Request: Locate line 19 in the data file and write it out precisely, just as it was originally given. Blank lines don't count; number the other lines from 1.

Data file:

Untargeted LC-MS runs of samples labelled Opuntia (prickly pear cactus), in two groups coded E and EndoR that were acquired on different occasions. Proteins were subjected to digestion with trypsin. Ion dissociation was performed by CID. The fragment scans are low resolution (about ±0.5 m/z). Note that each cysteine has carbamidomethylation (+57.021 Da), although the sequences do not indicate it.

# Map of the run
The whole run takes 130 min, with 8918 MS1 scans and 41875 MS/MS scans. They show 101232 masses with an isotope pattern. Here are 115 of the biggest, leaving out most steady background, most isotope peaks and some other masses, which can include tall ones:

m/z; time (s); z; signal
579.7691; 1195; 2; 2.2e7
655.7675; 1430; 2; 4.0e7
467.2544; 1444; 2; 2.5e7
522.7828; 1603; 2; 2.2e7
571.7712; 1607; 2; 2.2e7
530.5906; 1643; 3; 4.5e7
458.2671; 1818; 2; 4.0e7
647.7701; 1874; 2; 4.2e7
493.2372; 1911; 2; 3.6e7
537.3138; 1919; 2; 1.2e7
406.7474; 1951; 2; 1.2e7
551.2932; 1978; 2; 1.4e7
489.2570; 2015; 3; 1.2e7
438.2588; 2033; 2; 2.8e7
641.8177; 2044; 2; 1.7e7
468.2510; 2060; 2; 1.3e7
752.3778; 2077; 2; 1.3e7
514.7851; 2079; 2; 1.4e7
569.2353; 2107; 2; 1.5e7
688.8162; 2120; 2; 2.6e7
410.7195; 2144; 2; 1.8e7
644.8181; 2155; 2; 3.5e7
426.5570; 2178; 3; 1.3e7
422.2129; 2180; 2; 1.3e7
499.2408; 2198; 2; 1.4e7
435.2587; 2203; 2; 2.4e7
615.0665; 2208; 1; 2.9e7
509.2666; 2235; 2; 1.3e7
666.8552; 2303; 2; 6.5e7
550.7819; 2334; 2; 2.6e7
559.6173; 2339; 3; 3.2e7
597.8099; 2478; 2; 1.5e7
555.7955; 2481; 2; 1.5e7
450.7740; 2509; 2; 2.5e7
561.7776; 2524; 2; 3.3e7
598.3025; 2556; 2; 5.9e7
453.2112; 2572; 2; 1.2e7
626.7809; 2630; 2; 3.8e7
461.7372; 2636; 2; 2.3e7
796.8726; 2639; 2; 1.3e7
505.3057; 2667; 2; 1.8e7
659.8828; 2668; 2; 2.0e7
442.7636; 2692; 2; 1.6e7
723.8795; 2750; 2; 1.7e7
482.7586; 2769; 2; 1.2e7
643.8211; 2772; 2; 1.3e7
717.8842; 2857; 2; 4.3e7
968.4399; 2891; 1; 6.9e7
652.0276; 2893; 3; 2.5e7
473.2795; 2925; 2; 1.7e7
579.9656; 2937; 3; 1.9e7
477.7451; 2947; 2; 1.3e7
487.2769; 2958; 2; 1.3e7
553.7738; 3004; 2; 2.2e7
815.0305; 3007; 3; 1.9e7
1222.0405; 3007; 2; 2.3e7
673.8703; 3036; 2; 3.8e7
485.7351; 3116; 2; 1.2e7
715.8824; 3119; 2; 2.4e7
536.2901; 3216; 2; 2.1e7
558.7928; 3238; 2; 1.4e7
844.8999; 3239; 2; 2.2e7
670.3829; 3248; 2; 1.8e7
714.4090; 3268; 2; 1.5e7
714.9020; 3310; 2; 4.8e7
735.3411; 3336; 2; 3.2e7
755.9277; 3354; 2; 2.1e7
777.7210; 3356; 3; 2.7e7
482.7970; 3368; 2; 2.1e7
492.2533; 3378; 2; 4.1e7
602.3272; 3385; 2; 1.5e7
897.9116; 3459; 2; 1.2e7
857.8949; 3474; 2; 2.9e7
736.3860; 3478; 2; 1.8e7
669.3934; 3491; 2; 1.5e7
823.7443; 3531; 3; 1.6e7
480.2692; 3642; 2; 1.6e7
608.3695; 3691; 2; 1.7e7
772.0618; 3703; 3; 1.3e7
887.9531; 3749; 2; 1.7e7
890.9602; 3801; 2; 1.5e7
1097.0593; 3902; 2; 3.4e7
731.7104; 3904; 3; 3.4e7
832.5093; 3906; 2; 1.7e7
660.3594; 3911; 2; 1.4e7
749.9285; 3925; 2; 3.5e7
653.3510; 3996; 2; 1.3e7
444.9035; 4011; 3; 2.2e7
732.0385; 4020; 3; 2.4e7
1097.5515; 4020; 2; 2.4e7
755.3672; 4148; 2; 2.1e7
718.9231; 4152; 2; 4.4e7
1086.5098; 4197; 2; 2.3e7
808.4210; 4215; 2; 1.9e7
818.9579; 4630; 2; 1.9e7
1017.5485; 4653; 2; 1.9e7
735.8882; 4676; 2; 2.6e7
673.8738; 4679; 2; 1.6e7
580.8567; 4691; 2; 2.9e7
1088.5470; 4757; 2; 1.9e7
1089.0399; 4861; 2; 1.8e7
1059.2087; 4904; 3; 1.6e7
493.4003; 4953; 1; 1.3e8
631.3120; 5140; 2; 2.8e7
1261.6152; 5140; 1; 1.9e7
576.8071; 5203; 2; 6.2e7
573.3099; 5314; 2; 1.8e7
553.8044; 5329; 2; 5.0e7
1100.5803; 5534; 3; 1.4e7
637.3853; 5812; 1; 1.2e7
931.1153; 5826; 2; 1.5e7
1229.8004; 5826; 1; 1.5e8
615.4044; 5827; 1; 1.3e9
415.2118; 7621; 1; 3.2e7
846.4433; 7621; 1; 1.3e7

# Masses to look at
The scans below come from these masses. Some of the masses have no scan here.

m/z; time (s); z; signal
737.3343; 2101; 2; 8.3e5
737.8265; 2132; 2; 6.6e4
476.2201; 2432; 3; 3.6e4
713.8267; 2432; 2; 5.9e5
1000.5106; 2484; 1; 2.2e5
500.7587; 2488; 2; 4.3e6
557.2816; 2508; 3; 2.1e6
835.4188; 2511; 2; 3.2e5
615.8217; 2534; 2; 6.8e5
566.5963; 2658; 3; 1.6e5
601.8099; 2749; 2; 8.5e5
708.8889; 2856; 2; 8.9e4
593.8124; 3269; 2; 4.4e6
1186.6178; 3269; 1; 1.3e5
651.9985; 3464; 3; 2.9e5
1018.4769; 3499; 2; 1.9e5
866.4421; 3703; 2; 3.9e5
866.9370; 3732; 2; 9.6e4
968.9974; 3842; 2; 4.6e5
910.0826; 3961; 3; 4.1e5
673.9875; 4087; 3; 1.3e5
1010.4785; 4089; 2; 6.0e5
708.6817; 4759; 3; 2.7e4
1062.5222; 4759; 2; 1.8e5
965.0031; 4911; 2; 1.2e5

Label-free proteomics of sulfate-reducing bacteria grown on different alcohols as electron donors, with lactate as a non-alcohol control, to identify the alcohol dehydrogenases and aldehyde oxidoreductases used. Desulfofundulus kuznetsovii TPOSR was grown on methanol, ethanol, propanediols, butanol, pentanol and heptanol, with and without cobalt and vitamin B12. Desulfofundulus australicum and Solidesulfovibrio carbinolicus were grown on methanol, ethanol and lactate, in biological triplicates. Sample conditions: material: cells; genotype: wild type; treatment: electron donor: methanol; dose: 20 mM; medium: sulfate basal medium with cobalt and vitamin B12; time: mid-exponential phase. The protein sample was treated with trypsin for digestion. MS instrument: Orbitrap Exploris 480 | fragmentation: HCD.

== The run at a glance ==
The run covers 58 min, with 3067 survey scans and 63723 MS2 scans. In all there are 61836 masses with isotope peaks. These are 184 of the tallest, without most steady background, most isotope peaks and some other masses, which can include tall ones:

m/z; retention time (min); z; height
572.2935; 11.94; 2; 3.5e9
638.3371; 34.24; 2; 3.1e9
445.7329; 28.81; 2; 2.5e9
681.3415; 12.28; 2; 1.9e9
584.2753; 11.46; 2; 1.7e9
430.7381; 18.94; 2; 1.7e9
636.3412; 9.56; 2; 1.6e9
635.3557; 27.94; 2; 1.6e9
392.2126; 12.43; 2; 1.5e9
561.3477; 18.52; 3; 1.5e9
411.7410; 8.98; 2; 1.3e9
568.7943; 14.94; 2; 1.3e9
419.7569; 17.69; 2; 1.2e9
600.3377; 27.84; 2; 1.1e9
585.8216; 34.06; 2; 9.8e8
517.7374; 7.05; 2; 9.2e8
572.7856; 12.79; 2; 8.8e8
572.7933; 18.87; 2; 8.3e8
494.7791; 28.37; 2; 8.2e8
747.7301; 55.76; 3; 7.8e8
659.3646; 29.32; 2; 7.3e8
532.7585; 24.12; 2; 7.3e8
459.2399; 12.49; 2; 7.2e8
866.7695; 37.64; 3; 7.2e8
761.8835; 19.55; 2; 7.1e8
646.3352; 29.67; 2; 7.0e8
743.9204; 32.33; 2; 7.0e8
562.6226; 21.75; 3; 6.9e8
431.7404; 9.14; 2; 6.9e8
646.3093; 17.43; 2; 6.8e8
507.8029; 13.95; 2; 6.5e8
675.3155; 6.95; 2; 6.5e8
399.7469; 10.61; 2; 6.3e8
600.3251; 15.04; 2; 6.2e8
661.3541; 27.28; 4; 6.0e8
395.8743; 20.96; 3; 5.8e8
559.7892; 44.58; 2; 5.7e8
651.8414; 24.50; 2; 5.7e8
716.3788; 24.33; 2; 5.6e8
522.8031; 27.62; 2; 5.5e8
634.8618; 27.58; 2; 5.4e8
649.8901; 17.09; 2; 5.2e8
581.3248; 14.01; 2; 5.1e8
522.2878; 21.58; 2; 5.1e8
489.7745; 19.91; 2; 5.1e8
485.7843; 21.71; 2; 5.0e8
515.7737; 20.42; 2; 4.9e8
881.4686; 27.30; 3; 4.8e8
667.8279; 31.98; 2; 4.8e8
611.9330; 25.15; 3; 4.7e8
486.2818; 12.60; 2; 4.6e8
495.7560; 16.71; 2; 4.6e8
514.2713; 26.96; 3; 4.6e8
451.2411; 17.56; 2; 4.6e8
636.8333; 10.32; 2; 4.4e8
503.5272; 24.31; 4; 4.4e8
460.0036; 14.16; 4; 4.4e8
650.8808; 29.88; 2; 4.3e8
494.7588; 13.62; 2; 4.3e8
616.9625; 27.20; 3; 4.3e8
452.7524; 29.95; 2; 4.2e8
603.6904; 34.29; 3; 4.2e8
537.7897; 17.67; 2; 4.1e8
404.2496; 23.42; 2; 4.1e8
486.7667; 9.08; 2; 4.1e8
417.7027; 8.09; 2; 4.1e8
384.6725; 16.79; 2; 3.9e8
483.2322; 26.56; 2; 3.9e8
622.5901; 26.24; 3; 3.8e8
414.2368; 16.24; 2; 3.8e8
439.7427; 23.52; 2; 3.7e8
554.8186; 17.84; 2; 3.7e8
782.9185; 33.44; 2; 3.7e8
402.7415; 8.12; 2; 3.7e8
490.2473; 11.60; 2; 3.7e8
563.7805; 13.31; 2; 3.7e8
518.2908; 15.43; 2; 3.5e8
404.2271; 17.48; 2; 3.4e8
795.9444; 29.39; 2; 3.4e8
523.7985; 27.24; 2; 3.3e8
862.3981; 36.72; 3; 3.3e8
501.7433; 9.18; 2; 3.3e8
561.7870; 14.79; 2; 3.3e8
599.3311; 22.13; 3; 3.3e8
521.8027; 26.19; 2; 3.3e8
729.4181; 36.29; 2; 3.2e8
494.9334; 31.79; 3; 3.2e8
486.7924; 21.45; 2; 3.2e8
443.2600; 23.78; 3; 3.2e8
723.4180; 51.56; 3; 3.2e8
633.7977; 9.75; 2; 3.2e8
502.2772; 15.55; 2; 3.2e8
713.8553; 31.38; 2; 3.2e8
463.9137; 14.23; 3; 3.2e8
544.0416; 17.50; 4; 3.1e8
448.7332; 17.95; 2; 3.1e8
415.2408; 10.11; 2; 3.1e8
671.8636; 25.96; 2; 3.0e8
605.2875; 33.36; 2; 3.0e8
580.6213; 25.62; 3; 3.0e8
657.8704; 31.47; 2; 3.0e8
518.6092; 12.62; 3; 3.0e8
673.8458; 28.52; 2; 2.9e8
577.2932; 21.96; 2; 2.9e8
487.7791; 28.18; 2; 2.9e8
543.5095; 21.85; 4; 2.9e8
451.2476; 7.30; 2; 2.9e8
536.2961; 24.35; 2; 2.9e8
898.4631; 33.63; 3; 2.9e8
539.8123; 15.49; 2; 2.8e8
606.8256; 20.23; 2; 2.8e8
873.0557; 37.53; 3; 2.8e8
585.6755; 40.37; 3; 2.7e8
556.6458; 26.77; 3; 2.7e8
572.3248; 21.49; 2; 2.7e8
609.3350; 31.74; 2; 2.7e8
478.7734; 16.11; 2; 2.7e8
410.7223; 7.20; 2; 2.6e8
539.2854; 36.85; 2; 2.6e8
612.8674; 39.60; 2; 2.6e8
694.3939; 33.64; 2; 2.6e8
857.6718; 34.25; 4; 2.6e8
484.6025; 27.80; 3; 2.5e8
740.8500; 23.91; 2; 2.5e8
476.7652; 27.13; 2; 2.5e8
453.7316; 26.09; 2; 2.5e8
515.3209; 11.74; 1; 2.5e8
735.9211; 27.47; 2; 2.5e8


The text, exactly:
641.8177; 2044; 2; 1.7e7